Rosmuc, Athenry focal points of 1916 commemorations in west
Three ceremonies held at statue of Liam Mellows, who led largest rising outside Dublin
Liam Mellows, who was executed by Free State forces in 1922
Connemara’s Rosmuc and east Galway’s Athenry are focal points for the 1916 centenary’s programme in the west on Easter Monday.
Athenry is one of four national points - including Dublin, Ashbourne, Co Meath, and Enniscorthy, Co Wexford - where a synchronised wreath-laying will take place at 1.15 pm -marking the time when the first shots in the Rising were fired.
The joint State/Galway County Council/GAA programme from 11am in Athenry town park will include a reading of the Proclamation, a minute’s silence, and raising of the national flag. It will be preceded by a parade of Co Galway GAA clubs and a presentation of the county’s culture, entitled Aeraíocht.
The schedule includes a parade back to Kenny GAA Park, where a commemorative plaque will be unveiled, lectures on the west’s participation by Dr Martin McCarthy and Dr Conor McNamara at the Athenry town hall from 3.30pm, a short film, exhibitions at Athenry castle, its town hall and heritage centre, and a music concert from 7pm at Raheen Woods hotel.
President Michael D Higgins recorded a special address for Raidio na Gaeltachta’s current affairs programme Adhmhaidin, which is commemorating the Easter Rising and celebrating 30 years on air with a live programme from Patrick Pearse’s Cottage in Ros Muc.
Historians Prof Gearóid Ó Tuathaigh of NUIG and Cormac Ó Comhraí , author of Sa Bhearna Bhaoil: Gaillimh 1913-1923, recently published by Cló Iar-Chonnachta, will give an historical context, and the programme will include poetry and prose by Pearse, performed by young people from the locality.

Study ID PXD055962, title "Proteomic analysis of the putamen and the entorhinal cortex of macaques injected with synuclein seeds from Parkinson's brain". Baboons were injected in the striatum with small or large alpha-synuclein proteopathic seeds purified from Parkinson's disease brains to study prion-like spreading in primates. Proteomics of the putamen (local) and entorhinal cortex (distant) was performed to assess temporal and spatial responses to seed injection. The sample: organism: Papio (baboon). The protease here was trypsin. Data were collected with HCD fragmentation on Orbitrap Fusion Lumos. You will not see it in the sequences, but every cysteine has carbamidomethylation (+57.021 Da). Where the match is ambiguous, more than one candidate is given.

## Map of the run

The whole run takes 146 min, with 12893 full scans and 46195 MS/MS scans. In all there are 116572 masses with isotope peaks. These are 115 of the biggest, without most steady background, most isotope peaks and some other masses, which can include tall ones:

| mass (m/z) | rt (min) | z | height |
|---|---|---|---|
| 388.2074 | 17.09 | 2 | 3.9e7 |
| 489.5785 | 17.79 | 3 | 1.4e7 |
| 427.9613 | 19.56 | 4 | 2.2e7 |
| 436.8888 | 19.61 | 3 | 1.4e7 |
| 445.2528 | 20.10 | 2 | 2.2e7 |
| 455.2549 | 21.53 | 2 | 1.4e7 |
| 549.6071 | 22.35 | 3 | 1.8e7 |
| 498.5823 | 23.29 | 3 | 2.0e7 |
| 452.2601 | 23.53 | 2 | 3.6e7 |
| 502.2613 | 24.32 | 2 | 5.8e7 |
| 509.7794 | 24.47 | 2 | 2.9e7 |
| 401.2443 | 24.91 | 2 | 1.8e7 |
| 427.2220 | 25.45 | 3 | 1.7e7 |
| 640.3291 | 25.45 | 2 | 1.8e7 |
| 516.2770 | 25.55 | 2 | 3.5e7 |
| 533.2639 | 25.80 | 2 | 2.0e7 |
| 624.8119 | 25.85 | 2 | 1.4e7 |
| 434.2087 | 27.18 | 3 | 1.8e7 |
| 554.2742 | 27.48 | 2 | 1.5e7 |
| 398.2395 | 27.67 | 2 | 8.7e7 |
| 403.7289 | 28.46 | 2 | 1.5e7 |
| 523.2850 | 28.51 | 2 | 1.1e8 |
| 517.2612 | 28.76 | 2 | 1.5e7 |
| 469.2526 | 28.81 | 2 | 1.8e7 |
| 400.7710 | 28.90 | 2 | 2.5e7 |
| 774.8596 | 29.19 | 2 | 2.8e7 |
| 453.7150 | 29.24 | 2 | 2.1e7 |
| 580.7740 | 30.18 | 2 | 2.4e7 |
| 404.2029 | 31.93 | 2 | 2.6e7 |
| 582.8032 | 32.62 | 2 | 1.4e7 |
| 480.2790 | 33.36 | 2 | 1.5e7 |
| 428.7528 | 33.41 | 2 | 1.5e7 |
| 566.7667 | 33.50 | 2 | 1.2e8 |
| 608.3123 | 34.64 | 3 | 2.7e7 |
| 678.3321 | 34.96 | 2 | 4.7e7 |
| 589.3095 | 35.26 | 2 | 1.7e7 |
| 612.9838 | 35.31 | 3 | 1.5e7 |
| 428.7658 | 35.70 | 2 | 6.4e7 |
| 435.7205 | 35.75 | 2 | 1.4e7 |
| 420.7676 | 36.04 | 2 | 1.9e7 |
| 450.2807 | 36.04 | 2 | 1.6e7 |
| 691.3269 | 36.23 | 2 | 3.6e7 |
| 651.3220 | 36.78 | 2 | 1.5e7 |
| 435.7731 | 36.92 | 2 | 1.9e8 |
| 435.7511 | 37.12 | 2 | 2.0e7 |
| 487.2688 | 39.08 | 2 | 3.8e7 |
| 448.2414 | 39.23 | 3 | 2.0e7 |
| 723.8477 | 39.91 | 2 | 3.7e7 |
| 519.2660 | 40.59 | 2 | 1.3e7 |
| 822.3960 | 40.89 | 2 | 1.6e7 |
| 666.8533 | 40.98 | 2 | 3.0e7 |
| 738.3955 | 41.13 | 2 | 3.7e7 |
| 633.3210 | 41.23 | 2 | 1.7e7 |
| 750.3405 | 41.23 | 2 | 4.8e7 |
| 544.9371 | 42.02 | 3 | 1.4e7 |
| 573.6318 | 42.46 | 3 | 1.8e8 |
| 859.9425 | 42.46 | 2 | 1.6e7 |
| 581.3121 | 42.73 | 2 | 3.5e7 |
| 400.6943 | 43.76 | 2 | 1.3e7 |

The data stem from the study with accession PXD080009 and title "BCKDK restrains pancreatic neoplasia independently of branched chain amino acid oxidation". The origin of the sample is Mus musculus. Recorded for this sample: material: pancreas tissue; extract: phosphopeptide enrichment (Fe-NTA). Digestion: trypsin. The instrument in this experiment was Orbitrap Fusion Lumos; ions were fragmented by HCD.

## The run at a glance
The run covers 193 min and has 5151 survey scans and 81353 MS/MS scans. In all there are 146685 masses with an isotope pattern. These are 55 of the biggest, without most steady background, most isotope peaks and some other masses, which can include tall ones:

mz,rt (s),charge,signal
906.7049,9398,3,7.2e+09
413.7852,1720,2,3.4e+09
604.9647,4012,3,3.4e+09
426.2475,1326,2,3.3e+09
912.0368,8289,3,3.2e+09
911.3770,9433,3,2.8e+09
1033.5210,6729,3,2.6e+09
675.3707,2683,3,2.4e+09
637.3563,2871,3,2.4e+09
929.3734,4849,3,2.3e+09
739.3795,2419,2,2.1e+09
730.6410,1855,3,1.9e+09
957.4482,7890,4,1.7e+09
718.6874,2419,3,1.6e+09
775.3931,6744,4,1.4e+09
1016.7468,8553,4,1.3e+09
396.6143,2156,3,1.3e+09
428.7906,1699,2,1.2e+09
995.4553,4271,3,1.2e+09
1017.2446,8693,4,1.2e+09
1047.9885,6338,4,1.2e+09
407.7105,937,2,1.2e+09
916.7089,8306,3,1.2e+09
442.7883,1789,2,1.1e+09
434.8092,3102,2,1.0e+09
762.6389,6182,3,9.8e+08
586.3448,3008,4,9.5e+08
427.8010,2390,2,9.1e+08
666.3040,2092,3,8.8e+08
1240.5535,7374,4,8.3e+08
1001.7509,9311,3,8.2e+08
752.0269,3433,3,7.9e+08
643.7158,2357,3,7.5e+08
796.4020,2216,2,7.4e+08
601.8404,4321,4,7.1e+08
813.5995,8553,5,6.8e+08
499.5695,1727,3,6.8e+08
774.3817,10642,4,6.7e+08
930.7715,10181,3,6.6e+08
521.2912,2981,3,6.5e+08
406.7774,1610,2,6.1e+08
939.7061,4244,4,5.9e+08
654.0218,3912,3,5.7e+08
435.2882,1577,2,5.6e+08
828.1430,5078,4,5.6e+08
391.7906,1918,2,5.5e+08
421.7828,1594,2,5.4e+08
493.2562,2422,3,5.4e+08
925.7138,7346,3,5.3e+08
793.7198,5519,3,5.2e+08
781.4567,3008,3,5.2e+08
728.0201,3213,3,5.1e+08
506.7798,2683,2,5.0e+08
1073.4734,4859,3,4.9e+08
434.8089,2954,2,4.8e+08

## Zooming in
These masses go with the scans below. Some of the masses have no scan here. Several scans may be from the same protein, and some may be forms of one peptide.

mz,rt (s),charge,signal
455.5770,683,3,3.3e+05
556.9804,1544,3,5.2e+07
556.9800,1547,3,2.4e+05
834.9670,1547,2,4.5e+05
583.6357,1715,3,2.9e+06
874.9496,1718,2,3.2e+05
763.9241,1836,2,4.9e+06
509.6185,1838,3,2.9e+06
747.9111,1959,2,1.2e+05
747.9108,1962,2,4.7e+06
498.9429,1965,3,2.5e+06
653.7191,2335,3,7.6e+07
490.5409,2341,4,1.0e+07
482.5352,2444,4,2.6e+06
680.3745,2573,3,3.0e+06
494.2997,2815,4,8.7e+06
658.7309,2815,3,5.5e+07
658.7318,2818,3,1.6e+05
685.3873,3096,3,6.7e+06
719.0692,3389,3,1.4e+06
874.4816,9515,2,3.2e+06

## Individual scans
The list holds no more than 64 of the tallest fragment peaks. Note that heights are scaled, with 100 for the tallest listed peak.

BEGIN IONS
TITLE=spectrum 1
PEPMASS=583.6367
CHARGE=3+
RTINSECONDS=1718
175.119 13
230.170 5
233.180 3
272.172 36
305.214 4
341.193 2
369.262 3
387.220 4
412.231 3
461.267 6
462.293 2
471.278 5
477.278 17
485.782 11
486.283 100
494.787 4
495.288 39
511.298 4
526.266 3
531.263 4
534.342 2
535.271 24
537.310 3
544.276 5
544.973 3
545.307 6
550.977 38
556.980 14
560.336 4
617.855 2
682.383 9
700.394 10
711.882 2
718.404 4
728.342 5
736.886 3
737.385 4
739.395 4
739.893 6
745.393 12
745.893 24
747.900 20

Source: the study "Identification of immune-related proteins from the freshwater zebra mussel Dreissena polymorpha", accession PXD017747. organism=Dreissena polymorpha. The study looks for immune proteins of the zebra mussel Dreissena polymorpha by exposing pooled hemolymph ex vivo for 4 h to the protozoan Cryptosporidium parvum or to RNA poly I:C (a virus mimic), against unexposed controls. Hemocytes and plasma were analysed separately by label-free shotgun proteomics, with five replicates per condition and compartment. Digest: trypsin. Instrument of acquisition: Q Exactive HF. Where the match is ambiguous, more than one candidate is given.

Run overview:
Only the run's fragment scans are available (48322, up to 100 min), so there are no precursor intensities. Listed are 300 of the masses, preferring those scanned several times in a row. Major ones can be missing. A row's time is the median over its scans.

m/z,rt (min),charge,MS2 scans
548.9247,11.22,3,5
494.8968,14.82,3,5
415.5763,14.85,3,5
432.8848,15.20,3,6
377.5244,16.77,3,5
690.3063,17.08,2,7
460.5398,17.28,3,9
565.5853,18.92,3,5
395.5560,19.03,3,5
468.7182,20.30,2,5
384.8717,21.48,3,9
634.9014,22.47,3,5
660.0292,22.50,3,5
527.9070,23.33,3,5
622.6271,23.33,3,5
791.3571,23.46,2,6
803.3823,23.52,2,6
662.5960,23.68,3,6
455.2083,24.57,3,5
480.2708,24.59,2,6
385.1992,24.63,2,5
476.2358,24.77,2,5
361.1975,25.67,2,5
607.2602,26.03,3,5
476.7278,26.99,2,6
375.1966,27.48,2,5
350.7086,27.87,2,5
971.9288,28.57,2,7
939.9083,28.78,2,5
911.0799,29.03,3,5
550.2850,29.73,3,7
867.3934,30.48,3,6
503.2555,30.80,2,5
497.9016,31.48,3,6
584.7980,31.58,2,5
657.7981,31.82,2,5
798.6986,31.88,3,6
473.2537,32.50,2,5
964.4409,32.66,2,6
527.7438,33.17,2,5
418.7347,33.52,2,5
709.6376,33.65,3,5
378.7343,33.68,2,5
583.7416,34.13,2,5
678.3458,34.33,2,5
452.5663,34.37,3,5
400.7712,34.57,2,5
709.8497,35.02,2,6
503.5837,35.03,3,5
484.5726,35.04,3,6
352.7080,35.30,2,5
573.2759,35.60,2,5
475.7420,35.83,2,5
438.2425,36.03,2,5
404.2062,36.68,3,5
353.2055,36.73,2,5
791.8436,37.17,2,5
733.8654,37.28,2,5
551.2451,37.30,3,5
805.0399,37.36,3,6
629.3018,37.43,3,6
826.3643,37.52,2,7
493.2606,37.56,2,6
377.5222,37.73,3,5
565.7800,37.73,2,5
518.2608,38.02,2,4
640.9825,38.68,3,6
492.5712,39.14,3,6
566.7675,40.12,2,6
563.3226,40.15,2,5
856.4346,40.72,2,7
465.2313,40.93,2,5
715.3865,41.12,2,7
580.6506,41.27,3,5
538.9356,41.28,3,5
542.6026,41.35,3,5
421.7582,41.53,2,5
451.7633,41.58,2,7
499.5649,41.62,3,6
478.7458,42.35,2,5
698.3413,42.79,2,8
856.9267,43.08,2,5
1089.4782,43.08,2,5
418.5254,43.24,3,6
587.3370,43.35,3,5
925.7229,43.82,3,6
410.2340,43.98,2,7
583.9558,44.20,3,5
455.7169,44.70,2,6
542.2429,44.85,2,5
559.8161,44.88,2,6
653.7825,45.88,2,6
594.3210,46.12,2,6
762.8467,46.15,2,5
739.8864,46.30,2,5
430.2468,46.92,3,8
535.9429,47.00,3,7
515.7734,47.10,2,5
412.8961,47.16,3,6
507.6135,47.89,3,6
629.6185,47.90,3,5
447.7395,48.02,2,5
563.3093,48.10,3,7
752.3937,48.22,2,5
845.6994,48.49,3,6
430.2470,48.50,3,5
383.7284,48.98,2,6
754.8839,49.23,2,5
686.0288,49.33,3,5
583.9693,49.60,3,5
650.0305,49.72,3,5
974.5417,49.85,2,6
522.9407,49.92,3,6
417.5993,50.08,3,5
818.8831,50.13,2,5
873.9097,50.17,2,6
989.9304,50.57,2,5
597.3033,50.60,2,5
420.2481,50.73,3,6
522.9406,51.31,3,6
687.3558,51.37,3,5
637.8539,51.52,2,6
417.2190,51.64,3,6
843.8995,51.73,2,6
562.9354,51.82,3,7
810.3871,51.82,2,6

Among the contributors are journalist Seosamh Ó Cuaig, related to Colm Ó Gaora, leader of the Irish Volunteers in Connemara, and Fearghas Mac Lochlainn, great grand-nephew of Pearse.
The main focus of the weekend commemorations in Galway city was on the controversial figure of Liam Mellows.
Once nicknamed “maneen”, the diminutive Wexford man led a series of poorly armed forays by up to 800 men and women in east Galway, attacking Royal Irish Constabulary barracks in Oranmore and Clarenbridge, and taking over the town of Athenry.
Mellows opposed the Anglo-Irish Treaty, and was executed by Free State forces in December 1922. As History Ireland has put it, his death presents “fundamentally awkward questions ..for both the constitutional and revolutionary political traditions”.
This “awkwardness” continues with separate commemorations held at his statue in Eyre Square every year. This past weekend, three ceremonies hosted by Sinn Féin, Republican Sinn Féin (RSF) and Fianna Fáil were timed to ensure that they did not coincide.
The smallest was hosted by Republican Sinn Féin on Sunday morning, when Tomás Ó Curraoin, the only RSF councillor in the State, recalled how the Easter Rising had “inspired the world”. However, the “freedom fighters” of 1916 had not striven and died for a “divided, two-state Ireland”, he said.
The subsequent execution of Mellows was among the first of 77 such by the Free State government,as part of a policy to instill “fear in the people”, he said.
Cllr Ó Curraoin paid tribute to the “great Presbyterian” supporters of freedom from 1798, and said that a British strategy of “divide and conquer” continued to the “present day”.
“The child that is not born yet will stand up in arms against them, as it is the only thing the British ever knew,”he told about 30 people, proclaiming that “there will always be an IRA”.
An hour later, several hundred people attended the event hosted by the Castlegar cumann of Fianna Fáíl, and addressed by former TD Frank Fahy, who welcomed former colleagues including Independent TD Noel Grealish.
After a parade from Mass in St Patricks Church, five descendants of Easter Rising participants -Nicole Furey-Kane, Danielle Furey, Lisa Henry, Cathal Ryan and Daniel Broderick - read sections of the 1916 Proclamation.
Historian William Henry noted that Galway “never surrendered” but disbanded. Many supporters only had pikes for protection against “the most sophisticated army in the world”, he said.
After it was confiscated, the spirited Sr Fagan had successfully “demanded it back”,the cousins said.